D (3.3.1) Admin Sequence Diagram (Admin Sequence Diagram) D (3.3.2) Receptionist Sequence Diagram (Receptionist Sequence Diagram) D (3.3.3) Doctor Sequence Diagram (Doctor Sequence Diagram) D (3.3.4) Nurse Sequence Diagram (Nurse Sequence Diagram) D (3.3.5) Accountant Sequence Diagram (Accountant Sequence Diagram) General Staff Sequence Diagram (General Staff Sequence Diagram) D (3.4) Activity Diagram Activity diagram describes the major aspects of the system. Activity diagram is based on a flow chart which shows the activity flow from one to another where activity represents an operation in the system. (Hospital Activity
Zhao Kai has presented the work CT images to identify different disease using registration algorithm. Author identified the feature vectors to identify the effective image areas so that the disease classification will be done. Tong Kuan Chuah has presented a work on gradient filter adaptive centroid forced feature extraction model for disease identification and classification. The segmentation technique Is applied to generate the vector flow based analysis so that the disease feature will be obtained. Marcel Krcah has presented a work on bone marrow segmentation under shape and volume adaptive analysis.
Senge (1994) states that “system thinking requires people to understand the system by contemplating the whole, instead of consider just any individual part of the pattern”. Organizations are “bounded by invisible fabrics of interrelated actions, which often take years to fully play out their effects on each other” (Senge, 1994). Because of this, “it is vital that the five disciplines develop as an ensemble” (Senge, 1994). System thinking integrates the other four disciplines, forming a “a coherent body of the theory and practice” (Senge,1994) Senge(1994) states that system thinking keep other disciplines “from being separate gimmicks or the latest organization change fads”. Similarly, system thinking “needs the discipline of building shared vision, mental models, team learning, and personal mastery to realize its potential”.
This paper addresses a new framework based on multiple criteria decision making (MCDM) approach to handle these limitations. In this work we applied the VIKOR technique to rank and prioritize the failure modes trough judgments extracted from cross-functional team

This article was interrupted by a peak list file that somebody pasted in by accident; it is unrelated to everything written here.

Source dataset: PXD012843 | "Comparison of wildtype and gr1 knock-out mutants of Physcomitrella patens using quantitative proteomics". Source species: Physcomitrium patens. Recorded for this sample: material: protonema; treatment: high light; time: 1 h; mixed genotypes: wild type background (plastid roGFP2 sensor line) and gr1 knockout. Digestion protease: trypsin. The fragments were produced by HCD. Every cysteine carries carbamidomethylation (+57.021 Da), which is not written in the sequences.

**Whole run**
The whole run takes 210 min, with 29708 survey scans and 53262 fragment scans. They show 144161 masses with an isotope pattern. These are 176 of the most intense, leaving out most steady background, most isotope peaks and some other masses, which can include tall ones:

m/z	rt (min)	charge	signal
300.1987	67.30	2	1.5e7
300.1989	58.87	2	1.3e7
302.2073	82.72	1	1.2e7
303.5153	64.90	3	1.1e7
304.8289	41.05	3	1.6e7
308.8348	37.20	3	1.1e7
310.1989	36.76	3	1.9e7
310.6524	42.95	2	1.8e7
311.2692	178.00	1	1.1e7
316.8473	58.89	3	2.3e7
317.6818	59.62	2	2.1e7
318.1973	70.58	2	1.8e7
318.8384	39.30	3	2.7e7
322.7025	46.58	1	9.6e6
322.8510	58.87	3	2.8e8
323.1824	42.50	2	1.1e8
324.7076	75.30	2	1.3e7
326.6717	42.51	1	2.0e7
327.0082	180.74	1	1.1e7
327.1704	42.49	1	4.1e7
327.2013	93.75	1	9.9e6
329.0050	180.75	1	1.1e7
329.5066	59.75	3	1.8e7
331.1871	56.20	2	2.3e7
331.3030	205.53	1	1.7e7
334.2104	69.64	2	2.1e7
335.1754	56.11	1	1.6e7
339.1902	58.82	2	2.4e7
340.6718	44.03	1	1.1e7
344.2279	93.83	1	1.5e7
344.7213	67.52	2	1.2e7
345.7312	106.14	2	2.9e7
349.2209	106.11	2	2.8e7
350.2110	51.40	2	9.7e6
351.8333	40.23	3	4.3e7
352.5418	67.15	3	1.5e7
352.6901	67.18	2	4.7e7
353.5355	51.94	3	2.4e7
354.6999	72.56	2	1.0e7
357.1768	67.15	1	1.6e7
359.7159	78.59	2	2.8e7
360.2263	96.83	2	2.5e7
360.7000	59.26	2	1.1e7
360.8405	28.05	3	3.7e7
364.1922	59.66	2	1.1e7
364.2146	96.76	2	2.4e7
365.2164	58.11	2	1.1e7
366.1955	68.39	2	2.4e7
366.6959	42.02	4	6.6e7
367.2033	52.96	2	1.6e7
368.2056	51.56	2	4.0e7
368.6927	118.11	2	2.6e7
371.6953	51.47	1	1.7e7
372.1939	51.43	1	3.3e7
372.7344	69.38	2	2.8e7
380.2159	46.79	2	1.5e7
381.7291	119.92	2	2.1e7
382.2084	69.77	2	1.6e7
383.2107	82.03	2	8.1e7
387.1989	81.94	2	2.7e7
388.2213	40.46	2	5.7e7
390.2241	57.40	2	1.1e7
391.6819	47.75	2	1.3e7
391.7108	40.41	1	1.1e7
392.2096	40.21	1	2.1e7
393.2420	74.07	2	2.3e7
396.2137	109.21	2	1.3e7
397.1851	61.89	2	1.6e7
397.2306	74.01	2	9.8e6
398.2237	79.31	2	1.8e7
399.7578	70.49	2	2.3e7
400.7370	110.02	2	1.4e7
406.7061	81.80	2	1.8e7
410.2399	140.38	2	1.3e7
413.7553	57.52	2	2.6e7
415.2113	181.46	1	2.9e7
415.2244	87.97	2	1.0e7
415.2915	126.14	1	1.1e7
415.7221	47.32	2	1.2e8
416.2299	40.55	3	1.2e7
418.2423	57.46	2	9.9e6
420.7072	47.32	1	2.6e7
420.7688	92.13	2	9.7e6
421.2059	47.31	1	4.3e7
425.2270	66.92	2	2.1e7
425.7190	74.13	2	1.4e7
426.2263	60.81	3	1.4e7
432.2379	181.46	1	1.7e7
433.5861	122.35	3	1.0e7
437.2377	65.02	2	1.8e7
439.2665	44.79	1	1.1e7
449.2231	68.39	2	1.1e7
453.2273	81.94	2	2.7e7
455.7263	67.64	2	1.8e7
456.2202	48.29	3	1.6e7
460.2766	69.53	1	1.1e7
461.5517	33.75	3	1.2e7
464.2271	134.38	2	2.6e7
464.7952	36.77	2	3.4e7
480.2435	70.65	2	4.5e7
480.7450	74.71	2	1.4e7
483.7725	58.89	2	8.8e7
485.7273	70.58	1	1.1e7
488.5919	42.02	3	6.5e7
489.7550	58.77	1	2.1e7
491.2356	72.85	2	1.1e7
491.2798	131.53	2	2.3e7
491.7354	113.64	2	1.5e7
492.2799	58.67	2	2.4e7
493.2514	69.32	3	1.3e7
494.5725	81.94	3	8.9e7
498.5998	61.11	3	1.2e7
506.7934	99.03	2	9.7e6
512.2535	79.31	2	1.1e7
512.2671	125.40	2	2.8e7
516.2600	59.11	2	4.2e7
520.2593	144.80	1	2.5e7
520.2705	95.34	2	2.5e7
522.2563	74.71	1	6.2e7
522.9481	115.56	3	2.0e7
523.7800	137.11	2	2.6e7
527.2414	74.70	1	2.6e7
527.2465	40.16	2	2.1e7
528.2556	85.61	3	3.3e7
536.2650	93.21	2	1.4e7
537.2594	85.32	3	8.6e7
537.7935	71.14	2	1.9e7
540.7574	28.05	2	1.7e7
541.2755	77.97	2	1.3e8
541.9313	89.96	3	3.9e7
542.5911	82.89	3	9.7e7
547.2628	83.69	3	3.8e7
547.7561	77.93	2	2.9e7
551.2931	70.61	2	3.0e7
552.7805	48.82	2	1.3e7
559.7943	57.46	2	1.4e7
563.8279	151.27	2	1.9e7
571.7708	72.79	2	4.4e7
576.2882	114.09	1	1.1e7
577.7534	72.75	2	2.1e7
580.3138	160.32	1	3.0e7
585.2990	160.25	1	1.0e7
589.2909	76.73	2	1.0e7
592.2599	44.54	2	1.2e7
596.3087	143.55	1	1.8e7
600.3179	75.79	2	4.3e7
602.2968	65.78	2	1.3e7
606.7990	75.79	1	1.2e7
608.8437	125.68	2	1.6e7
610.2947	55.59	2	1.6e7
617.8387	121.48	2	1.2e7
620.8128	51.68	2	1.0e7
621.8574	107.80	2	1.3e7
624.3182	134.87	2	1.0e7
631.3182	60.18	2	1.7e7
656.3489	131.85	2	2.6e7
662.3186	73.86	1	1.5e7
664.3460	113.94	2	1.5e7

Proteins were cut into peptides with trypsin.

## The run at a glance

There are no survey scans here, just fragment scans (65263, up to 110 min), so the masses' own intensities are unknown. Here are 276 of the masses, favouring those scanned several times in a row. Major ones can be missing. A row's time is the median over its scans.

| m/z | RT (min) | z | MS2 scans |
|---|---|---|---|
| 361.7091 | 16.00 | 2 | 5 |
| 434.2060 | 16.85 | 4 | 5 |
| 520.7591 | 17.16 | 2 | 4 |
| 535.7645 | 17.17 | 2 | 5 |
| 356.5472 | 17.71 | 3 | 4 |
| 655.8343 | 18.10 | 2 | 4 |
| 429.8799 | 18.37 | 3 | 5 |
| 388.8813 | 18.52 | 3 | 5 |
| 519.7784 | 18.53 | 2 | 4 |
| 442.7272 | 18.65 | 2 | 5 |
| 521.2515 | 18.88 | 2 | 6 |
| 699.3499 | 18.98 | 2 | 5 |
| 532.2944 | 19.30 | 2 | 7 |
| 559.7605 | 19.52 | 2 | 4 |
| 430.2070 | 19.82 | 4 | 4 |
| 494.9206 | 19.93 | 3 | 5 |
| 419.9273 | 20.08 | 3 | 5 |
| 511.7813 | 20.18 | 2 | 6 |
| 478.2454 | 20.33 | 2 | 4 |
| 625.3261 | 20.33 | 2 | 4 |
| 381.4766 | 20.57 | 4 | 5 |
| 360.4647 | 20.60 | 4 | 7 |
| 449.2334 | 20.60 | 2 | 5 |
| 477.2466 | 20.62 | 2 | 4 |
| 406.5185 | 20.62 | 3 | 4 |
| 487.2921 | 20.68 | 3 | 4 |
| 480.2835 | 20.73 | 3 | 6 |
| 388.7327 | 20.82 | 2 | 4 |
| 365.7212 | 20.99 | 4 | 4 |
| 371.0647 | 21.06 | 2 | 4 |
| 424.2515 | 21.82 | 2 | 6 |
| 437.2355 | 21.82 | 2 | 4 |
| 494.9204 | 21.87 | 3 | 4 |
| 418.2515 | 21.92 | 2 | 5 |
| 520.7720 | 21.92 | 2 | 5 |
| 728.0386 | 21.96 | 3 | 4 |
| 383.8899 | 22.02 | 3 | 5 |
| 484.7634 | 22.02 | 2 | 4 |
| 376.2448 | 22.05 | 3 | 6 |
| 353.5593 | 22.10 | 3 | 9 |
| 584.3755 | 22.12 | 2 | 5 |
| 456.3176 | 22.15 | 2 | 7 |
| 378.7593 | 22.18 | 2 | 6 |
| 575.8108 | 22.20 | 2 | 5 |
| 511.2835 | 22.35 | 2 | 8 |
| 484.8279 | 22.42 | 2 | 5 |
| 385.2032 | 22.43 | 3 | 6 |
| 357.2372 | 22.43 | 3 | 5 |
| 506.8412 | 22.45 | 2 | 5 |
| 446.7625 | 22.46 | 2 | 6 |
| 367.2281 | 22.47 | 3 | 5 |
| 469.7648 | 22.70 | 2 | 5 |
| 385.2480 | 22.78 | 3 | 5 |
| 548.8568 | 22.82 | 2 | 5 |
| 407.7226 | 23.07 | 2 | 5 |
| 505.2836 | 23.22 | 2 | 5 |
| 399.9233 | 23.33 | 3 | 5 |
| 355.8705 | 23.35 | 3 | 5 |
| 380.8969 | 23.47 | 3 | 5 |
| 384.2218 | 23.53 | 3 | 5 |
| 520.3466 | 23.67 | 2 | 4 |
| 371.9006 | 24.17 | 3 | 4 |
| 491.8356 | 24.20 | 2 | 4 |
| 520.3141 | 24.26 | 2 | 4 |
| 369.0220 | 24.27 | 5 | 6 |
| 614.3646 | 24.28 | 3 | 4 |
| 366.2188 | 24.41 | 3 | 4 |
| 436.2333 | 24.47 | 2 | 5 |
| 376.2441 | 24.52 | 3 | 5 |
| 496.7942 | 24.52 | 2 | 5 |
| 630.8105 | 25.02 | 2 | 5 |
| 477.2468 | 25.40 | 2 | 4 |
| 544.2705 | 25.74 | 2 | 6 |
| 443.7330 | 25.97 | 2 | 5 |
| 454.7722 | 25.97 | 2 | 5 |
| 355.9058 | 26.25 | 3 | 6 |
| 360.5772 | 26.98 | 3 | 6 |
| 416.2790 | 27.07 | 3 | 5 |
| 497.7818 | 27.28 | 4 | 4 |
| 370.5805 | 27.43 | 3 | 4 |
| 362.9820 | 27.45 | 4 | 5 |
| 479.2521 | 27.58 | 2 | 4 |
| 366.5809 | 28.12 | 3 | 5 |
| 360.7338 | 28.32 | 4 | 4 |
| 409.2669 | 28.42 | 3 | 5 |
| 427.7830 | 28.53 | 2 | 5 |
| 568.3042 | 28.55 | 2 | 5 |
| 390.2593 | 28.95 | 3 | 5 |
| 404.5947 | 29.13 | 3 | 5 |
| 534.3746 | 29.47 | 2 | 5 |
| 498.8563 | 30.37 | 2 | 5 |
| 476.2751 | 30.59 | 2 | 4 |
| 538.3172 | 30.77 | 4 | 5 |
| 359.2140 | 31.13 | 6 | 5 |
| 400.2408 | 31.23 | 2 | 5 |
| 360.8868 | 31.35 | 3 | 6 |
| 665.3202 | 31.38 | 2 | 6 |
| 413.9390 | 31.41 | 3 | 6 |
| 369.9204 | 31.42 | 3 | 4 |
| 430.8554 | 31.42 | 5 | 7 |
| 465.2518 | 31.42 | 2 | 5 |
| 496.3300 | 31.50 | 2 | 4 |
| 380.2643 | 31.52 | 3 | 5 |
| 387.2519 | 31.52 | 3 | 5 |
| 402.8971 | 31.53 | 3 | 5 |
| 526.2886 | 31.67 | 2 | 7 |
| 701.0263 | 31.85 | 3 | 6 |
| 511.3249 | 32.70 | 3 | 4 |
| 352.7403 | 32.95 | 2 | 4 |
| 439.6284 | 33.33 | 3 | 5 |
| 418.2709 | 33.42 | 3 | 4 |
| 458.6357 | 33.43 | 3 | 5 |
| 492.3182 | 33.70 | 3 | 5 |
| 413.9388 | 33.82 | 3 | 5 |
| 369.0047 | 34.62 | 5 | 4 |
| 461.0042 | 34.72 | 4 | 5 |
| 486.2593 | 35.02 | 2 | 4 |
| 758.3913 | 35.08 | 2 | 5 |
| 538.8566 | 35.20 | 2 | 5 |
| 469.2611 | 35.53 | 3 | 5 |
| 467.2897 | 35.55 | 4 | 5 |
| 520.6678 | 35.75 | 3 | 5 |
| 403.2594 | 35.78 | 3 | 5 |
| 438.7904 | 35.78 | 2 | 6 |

The goal of this process is to review the set of existing DQI and the DQM processes from both Group and local perspective. The reason for this is to evaluate whether new DQI need to be defined, existing DQI have to be changed and/or DQM processes require optimization. Therefore, this process comprises four main activities. Data Quality Reporting The business definitions of DQIs and DQAs need to result in dedicated reports after having been implemented in a system. The measurements are the basis for analyzing the current status of Data Quality and creating transparency.
This helps in implementing customer relationship management and also maintains medical history of the patient. Administration It handles all the entry details for the hospital requirement e.g. appointment date, consultation detail, consultancy fee and service charges. Laboratory Maintains the investigation requests by the patient and generation of test results for the available services e.g. X-ray, stool, and clinical pathology and ultrasound tests.
Patient data: Patient data is the information related to each particular patient and is important and related to decisions about present or future healthcare or illness. These data should be gathered using methods that reduce systematic and random error. The number of application involving these computerized decision support systems is large and could possibly involve using the whole chain of both clinical and non-clinical activities. Potential usages of computerized decision support systems are presented below: • Preventive care such as vaccination reminders, • Ordering investigations such as reminders for previously presented results, • Interpreting investigations such as computer-aided detection for screening mammography, • Diagnostics such as proposing a diagnosis of heart disease based on electrocardiogram results in the patient record, • Disease management such as blood pressure monitoring in people with
In Brecht Cardoen et al study, three major goals were: First, updating scheduling of surgery wards base on the last researches and developed methods in this area of science. Secondly, information management in order to make all practitioners have effective communications and investigation various aspects of scheduling. Third, integrating achieved sciences in this area accurately to identify issues that have not been investigated so